Time Out says
'Harry Potter' director John Tiffany gives Jim Cartwright's working class classic a tough revival
New writing mecca the Royal Court hardly ever revives old plays - so it's always worth paying attention when it does.
Jim Cartwright's 'Road' is one of the touchstone plays of the '80s, a sprawling, vibrant, funny, tragic tribute to working class (night)life that sprang out of the then 27-year-old's imagination fully-formed, one of the all time great Court debuts.
Whether because of its success, its northernness, or the iconic promenade staging of the original production, it's not been revived in London since (though it's a frequentish sight in northern theatres).
Fitting it into his schedule in between 'Harry Potter and the Cursed Child' and the National Theatre's ‘Pinocchio' musical, super-director John Tiffany shows that success hasn't sent him soft. He wades in with a tough, sinewy production, full of the rude vitality, rough poetry and devastating loneliness of Cartwright's wild writing.
The titular thoroughfare runs through the centre of a non-specific northern town. The dialogue is Lancastrian, but anybody who grew up outside of Knightsbridge should see something familiar in this sort of place, deprived and damaged but gripped by a frenzy of life on a Saturday night, not all of it savoury.
Our guide is Scullery, played with a fine mix of cheeky chappie charm and opportunistic menace by the poet and performer Lemn Sissay.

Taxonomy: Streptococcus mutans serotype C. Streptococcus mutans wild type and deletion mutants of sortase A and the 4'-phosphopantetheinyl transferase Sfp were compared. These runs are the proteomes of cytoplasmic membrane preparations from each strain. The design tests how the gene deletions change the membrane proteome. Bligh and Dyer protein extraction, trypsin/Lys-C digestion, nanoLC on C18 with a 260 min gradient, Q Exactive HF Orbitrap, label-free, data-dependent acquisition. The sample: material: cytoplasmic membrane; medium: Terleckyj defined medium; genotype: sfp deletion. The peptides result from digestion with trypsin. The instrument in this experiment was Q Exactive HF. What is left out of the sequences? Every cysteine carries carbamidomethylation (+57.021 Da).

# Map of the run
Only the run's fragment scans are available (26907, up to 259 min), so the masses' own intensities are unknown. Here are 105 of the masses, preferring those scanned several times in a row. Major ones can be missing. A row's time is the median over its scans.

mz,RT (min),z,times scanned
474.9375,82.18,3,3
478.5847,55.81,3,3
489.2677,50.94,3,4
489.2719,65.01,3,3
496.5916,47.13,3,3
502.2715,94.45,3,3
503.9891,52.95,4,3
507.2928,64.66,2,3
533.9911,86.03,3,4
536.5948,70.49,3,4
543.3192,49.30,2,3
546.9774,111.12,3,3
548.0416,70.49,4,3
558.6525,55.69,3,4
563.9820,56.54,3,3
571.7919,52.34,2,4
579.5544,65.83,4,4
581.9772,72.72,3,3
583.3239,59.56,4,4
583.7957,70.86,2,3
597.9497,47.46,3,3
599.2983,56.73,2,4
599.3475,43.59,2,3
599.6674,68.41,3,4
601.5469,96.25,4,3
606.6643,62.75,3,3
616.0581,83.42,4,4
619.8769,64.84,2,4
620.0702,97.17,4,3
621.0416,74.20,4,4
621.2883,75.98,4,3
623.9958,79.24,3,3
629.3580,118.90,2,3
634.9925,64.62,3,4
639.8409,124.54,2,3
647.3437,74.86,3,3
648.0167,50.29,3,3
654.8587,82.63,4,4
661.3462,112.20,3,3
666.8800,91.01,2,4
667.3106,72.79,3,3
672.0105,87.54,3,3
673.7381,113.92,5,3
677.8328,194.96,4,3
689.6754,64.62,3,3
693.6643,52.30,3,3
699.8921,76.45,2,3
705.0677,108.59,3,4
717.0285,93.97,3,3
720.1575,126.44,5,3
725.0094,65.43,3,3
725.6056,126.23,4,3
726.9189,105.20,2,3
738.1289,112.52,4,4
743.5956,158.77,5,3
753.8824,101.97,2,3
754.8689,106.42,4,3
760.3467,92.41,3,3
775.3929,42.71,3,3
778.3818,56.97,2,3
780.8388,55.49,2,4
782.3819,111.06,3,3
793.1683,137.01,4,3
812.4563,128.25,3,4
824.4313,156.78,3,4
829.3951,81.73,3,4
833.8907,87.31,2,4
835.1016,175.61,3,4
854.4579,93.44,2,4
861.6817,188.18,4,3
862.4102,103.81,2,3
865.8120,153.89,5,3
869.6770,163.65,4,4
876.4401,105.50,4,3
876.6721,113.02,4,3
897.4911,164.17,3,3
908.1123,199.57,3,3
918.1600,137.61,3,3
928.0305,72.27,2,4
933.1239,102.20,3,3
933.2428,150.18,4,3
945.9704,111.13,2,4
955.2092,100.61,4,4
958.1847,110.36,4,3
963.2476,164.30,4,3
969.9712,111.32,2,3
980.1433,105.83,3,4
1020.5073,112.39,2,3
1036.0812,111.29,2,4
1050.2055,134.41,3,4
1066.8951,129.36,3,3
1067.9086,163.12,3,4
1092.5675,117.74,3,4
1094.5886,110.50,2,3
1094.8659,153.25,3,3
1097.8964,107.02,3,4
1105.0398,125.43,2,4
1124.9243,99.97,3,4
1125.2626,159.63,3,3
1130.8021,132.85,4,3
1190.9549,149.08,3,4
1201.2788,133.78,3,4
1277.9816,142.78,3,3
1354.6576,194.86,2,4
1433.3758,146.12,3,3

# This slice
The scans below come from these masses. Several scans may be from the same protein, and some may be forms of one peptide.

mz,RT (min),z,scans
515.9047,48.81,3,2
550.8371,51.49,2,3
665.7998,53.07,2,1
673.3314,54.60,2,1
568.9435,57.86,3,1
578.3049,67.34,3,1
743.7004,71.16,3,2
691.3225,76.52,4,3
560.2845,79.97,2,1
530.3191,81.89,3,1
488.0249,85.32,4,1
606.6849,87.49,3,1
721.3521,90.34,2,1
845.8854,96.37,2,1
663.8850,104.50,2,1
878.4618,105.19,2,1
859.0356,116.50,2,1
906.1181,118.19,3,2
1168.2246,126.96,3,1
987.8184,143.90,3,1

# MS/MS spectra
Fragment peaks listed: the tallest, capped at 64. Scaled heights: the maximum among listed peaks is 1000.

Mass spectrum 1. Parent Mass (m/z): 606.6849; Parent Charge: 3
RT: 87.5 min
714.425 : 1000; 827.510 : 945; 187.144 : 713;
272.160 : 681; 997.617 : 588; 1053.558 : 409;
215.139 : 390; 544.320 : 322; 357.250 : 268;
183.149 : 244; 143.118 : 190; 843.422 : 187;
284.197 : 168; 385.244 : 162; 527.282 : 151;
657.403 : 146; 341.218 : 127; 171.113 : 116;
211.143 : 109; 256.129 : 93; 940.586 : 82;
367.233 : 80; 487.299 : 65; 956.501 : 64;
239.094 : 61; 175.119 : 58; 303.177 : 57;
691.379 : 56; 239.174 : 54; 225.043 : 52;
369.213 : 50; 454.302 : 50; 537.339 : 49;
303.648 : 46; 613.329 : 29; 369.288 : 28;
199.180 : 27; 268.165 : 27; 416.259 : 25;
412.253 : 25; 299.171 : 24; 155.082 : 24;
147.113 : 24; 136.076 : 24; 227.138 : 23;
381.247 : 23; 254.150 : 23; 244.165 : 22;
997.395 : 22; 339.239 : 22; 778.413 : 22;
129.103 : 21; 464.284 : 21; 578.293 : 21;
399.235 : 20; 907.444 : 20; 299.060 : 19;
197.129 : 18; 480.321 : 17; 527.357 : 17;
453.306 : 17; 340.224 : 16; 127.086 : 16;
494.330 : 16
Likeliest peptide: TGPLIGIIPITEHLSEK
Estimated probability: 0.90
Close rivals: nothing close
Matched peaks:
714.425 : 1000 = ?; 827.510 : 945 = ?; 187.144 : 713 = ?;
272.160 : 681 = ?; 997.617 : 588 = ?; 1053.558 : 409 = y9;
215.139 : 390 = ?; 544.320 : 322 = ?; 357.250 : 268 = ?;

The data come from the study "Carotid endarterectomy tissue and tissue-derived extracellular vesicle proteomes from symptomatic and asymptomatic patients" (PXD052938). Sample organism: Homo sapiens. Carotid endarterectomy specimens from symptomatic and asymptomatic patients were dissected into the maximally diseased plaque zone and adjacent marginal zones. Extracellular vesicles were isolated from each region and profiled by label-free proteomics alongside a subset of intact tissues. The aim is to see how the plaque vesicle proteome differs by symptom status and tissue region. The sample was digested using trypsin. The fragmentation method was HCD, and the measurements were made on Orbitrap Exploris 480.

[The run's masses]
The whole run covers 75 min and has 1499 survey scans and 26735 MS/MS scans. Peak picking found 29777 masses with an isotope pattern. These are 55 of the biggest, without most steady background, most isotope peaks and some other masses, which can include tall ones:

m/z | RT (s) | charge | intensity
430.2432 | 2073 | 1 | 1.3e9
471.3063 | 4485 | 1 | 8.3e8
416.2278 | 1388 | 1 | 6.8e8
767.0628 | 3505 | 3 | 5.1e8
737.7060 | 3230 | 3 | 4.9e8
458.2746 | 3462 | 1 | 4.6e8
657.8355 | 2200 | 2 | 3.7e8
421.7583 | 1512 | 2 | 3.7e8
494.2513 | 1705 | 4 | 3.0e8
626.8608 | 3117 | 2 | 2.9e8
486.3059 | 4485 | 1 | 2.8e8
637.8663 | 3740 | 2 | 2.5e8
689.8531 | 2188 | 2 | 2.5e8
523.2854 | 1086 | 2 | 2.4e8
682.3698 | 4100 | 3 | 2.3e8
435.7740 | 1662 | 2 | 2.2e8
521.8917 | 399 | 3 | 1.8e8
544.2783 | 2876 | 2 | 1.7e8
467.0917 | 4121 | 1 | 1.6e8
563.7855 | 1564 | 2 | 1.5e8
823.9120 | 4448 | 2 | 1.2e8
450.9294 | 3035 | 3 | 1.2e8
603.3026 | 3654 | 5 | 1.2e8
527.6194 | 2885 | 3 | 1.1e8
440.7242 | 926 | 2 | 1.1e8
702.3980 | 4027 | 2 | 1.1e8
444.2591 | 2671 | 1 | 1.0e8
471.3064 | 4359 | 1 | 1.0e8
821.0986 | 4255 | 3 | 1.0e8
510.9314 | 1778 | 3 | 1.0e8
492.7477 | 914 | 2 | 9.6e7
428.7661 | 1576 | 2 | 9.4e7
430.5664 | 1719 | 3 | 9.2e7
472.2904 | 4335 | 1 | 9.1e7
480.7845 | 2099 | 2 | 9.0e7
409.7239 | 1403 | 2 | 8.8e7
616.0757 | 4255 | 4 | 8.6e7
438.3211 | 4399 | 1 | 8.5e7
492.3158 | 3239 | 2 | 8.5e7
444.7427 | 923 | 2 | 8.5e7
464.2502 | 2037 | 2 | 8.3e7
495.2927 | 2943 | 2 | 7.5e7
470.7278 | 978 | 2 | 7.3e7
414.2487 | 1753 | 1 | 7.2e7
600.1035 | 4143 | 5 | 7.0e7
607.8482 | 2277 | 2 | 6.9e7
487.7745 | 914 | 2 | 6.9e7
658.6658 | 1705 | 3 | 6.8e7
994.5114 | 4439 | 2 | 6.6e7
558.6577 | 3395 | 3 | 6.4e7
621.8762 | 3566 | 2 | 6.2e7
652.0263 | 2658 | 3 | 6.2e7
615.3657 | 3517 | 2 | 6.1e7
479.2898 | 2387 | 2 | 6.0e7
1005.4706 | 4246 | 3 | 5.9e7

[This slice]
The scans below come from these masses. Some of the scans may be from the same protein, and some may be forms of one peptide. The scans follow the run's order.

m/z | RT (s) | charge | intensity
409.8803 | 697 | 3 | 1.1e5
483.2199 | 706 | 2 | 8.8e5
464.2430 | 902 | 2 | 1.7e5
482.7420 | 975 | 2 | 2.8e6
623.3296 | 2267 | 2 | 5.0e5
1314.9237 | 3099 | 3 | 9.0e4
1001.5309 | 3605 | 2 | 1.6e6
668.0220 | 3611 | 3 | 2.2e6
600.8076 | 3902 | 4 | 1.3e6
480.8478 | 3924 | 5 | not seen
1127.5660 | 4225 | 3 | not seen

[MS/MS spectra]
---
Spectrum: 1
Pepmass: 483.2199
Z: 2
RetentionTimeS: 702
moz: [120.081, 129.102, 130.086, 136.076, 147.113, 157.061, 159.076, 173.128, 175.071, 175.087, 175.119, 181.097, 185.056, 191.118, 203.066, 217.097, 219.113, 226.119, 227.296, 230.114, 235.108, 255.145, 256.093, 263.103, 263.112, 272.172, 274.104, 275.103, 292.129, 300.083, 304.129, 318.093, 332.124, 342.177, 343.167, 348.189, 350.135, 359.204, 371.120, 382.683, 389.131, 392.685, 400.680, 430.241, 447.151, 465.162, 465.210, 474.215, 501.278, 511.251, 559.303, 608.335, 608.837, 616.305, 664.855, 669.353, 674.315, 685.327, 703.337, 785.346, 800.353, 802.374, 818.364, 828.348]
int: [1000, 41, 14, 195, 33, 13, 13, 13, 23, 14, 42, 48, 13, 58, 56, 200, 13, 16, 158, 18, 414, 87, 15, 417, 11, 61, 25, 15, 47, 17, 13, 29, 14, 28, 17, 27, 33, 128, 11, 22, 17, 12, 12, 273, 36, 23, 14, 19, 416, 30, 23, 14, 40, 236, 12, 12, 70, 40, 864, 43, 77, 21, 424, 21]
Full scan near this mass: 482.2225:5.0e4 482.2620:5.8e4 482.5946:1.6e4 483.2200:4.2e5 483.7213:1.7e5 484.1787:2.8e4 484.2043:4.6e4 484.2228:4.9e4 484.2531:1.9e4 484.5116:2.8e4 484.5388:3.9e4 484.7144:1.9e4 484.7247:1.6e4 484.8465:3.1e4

At first it's as you might expect: lairy young folk out on the piss, puffed up with Northern swagger and the indestructibility of being young on a Saturday night.
But the young Cartwright's great gift was to articulate not just the blowsy, boozy banter, but the damage that it masked in Thatcher's north. So we see the dark side of the drink - best exemplified by the tragicomic scene in which an older woman tried to screw a paralytic squaddie, but ends up weeping for him. But there's also the lonely old people, left alone and apart from the jollity, shut out from the world. And there's the young people - notably Shane Zaza's Joey - who have lapsed into depression, unable to drink to forget their situation, ashamed of their lack of prospects.
I guess in a sense Tiffany's main task was to avoid making ‘Road’ either feel like a period piece or come off as a twinkly-eyed ‘celebration’ that turns these people into zoo exhibits. He succeeds via a stripped back, gutpunch, end-on production that's shrouded in semi-gloom, its only flourishes the bursts of Manchester pop songs that mark the scene changes and a huge perspex box that rises from Chloe Lamford’s set, eerily framing key scenes. This 'Road' is street-smart, a tale of resilience against impossible odds.
Is it a play for the age of austerity? Undoubtedly so, and if there's obviously no talk of Brexit or zero hour contracts, it feels entirely implicit. This could be your hometown, today. Perhaps it's not been revived in London for so long because it has a different context here to Manchester or Bolton. But for me the sentiment feels broader, a reminder of the roads like this in my own Midlands hometown, and that it’s our loss if we forget them. 'Road' runs through all of us, I hope.